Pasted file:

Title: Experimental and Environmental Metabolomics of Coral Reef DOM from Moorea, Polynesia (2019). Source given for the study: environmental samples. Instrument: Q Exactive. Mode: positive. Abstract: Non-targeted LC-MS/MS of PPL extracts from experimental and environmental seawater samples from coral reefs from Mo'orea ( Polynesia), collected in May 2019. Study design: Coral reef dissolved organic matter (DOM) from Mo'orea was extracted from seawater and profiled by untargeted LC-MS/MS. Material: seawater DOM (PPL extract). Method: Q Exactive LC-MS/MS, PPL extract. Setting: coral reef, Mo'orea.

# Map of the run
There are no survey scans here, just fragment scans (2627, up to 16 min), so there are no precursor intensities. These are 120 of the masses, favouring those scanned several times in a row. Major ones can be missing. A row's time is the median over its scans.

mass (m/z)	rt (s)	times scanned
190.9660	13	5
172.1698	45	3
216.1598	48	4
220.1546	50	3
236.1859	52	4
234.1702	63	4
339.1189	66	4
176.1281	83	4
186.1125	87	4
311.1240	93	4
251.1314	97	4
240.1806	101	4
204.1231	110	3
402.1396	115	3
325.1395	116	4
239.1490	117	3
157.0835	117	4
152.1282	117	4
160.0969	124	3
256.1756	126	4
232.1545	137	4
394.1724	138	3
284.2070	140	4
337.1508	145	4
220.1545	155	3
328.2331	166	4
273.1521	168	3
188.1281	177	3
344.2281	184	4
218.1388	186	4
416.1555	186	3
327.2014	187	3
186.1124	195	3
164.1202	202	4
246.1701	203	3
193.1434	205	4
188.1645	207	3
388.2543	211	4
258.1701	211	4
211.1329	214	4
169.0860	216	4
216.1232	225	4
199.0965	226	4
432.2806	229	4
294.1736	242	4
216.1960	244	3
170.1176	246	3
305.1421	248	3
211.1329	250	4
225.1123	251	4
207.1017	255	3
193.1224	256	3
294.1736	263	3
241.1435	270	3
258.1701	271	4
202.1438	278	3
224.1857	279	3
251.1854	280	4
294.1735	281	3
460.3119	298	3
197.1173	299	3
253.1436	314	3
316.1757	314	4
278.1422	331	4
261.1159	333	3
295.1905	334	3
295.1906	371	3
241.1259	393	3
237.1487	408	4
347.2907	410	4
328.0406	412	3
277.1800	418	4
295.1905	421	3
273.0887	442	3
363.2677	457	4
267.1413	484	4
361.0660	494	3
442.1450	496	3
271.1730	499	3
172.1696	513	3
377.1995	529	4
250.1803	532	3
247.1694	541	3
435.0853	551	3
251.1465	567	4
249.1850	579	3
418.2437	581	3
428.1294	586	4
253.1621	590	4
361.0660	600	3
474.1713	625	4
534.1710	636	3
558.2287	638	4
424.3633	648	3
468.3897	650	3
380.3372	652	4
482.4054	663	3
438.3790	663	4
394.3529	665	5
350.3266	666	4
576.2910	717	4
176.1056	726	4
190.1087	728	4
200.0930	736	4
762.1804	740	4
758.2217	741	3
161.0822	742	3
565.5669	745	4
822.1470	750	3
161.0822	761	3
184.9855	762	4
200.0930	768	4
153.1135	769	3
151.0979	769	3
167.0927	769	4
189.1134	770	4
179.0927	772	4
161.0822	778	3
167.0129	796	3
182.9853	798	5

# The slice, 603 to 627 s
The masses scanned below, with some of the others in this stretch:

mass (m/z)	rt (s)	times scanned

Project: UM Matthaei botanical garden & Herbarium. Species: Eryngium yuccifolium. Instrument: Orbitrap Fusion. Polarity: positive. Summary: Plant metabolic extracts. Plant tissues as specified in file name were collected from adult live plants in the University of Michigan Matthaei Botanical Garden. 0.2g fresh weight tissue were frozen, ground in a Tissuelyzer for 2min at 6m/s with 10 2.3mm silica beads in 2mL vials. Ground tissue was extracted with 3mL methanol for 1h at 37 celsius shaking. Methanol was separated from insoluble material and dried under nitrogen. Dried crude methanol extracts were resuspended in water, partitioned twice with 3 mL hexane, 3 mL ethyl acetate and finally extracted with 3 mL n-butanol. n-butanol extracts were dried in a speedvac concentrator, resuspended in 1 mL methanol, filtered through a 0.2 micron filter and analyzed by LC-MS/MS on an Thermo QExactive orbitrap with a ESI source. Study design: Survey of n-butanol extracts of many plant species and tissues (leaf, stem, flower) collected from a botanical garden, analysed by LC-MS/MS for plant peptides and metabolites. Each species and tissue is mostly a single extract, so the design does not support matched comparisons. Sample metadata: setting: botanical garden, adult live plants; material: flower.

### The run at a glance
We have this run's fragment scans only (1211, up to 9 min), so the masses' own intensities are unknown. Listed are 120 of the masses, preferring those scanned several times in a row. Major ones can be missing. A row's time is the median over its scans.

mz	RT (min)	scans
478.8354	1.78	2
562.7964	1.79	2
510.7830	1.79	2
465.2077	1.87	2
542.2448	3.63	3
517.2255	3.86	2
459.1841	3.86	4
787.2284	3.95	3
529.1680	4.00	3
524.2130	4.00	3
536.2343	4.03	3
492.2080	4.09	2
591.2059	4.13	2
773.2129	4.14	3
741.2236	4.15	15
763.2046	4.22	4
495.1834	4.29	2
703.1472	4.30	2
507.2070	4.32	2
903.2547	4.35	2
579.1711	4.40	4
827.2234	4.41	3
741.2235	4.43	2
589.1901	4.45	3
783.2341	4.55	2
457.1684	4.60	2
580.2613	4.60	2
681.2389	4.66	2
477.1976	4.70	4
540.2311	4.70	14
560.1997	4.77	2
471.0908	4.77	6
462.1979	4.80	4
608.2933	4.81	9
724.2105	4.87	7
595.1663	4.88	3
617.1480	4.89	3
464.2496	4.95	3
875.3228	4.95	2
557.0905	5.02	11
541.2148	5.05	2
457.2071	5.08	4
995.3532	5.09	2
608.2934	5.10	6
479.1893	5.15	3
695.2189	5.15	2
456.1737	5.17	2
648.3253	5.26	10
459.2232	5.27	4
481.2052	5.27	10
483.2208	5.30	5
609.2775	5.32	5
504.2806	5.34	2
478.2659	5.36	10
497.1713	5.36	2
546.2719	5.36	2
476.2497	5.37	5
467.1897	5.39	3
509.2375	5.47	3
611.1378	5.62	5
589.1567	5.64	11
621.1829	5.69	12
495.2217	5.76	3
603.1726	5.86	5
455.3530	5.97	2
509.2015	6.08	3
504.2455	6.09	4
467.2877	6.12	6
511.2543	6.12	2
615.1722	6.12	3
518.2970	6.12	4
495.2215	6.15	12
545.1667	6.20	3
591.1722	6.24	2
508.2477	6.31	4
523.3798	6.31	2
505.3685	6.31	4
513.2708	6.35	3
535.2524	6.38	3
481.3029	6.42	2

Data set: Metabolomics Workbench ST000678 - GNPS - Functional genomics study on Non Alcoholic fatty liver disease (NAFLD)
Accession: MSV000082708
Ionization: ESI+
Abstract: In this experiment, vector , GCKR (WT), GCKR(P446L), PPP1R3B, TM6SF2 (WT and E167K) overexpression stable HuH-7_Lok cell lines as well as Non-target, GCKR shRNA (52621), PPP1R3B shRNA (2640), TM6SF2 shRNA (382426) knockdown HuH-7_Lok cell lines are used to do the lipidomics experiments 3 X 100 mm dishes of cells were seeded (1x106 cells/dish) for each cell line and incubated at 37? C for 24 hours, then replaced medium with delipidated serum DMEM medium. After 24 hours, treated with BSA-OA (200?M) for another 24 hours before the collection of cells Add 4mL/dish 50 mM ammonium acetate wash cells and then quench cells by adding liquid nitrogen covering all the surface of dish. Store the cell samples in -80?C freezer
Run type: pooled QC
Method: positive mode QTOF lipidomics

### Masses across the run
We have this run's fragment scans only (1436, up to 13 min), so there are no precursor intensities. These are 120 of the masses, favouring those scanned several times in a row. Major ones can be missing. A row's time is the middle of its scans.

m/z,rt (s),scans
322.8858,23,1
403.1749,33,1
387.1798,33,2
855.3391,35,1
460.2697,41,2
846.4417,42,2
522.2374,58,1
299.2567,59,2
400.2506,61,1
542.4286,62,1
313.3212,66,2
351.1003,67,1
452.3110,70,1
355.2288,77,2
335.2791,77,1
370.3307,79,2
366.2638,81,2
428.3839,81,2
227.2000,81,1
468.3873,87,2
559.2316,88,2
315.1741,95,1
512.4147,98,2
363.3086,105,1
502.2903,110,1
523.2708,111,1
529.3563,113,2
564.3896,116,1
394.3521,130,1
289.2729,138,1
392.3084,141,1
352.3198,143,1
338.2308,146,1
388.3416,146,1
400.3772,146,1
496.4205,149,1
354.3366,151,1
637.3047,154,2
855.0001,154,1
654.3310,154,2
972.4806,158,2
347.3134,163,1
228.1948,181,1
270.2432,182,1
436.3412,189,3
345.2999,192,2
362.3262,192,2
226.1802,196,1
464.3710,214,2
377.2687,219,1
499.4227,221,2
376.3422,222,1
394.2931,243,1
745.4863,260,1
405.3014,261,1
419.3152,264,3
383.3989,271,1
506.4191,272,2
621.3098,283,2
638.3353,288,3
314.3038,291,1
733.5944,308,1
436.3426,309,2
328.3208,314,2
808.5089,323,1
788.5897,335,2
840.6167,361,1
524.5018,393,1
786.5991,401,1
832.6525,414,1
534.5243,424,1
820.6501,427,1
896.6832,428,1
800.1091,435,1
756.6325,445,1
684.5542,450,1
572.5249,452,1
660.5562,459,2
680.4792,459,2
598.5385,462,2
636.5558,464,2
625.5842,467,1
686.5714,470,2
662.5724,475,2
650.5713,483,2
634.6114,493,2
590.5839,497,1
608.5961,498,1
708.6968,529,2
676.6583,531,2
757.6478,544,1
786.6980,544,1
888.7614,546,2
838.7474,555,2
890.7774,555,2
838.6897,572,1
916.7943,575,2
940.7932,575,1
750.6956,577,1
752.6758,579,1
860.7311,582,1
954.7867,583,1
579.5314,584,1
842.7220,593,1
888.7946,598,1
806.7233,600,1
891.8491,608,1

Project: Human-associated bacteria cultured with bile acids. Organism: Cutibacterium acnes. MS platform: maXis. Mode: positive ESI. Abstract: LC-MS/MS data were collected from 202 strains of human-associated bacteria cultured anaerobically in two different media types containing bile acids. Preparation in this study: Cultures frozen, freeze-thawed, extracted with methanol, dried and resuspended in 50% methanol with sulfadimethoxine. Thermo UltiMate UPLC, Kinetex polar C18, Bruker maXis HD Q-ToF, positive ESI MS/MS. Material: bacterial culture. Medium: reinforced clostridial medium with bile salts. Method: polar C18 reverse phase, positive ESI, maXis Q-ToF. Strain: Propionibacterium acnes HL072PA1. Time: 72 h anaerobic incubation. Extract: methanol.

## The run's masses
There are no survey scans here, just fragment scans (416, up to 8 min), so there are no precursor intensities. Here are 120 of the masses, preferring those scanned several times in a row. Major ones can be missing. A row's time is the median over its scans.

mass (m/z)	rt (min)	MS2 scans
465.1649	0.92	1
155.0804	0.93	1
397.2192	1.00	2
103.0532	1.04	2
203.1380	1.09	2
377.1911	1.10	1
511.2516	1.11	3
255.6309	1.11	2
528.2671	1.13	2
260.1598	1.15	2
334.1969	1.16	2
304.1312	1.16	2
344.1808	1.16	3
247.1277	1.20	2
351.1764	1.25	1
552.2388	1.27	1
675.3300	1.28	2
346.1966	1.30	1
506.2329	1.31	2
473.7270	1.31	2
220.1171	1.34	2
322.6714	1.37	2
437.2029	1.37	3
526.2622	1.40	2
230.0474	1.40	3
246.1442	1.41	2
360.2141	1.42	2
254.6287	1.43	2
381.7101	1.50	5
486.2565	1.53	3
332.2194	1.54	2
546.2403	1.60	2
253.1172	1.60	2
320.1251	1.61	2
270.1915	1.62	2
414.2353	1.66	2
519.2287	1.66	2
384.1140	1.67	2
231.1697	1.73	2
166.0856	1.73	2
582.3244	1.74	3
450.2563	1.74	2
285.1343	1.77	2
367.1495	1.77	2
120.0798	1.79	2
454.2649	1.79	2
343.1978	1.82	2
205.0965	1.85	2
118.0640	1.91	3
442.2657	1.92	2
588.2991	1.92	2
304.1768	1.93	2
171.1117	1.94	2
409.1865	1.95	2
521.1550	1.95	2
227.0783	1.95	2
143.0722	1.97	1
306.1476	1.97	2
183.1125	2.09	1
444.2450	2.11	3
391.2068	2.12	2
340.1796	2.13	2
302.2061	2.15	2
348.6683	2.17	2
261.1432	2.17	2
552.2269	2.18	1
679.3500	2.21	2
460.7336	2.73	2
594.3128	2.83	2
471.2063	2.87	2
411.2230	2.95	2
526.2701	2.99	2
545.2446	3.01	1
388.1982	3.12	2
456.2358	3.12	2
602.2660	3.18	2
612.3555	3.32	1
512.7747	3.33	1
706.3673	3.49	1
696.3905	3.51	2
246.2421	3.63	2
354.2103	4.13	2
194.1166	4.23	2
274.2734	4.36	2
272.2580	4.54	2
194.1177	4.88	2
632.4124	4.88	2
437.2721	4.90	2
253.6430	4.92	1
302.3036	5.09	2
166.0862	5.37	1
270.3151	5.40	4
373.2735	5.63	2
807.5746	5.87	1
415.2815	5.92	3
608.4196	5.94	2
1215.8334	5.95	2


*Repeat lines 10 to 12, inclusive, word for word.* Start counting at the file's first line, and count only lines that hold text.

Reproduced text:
234.1702	63	4
339.1189	66	4
176.1281	83	4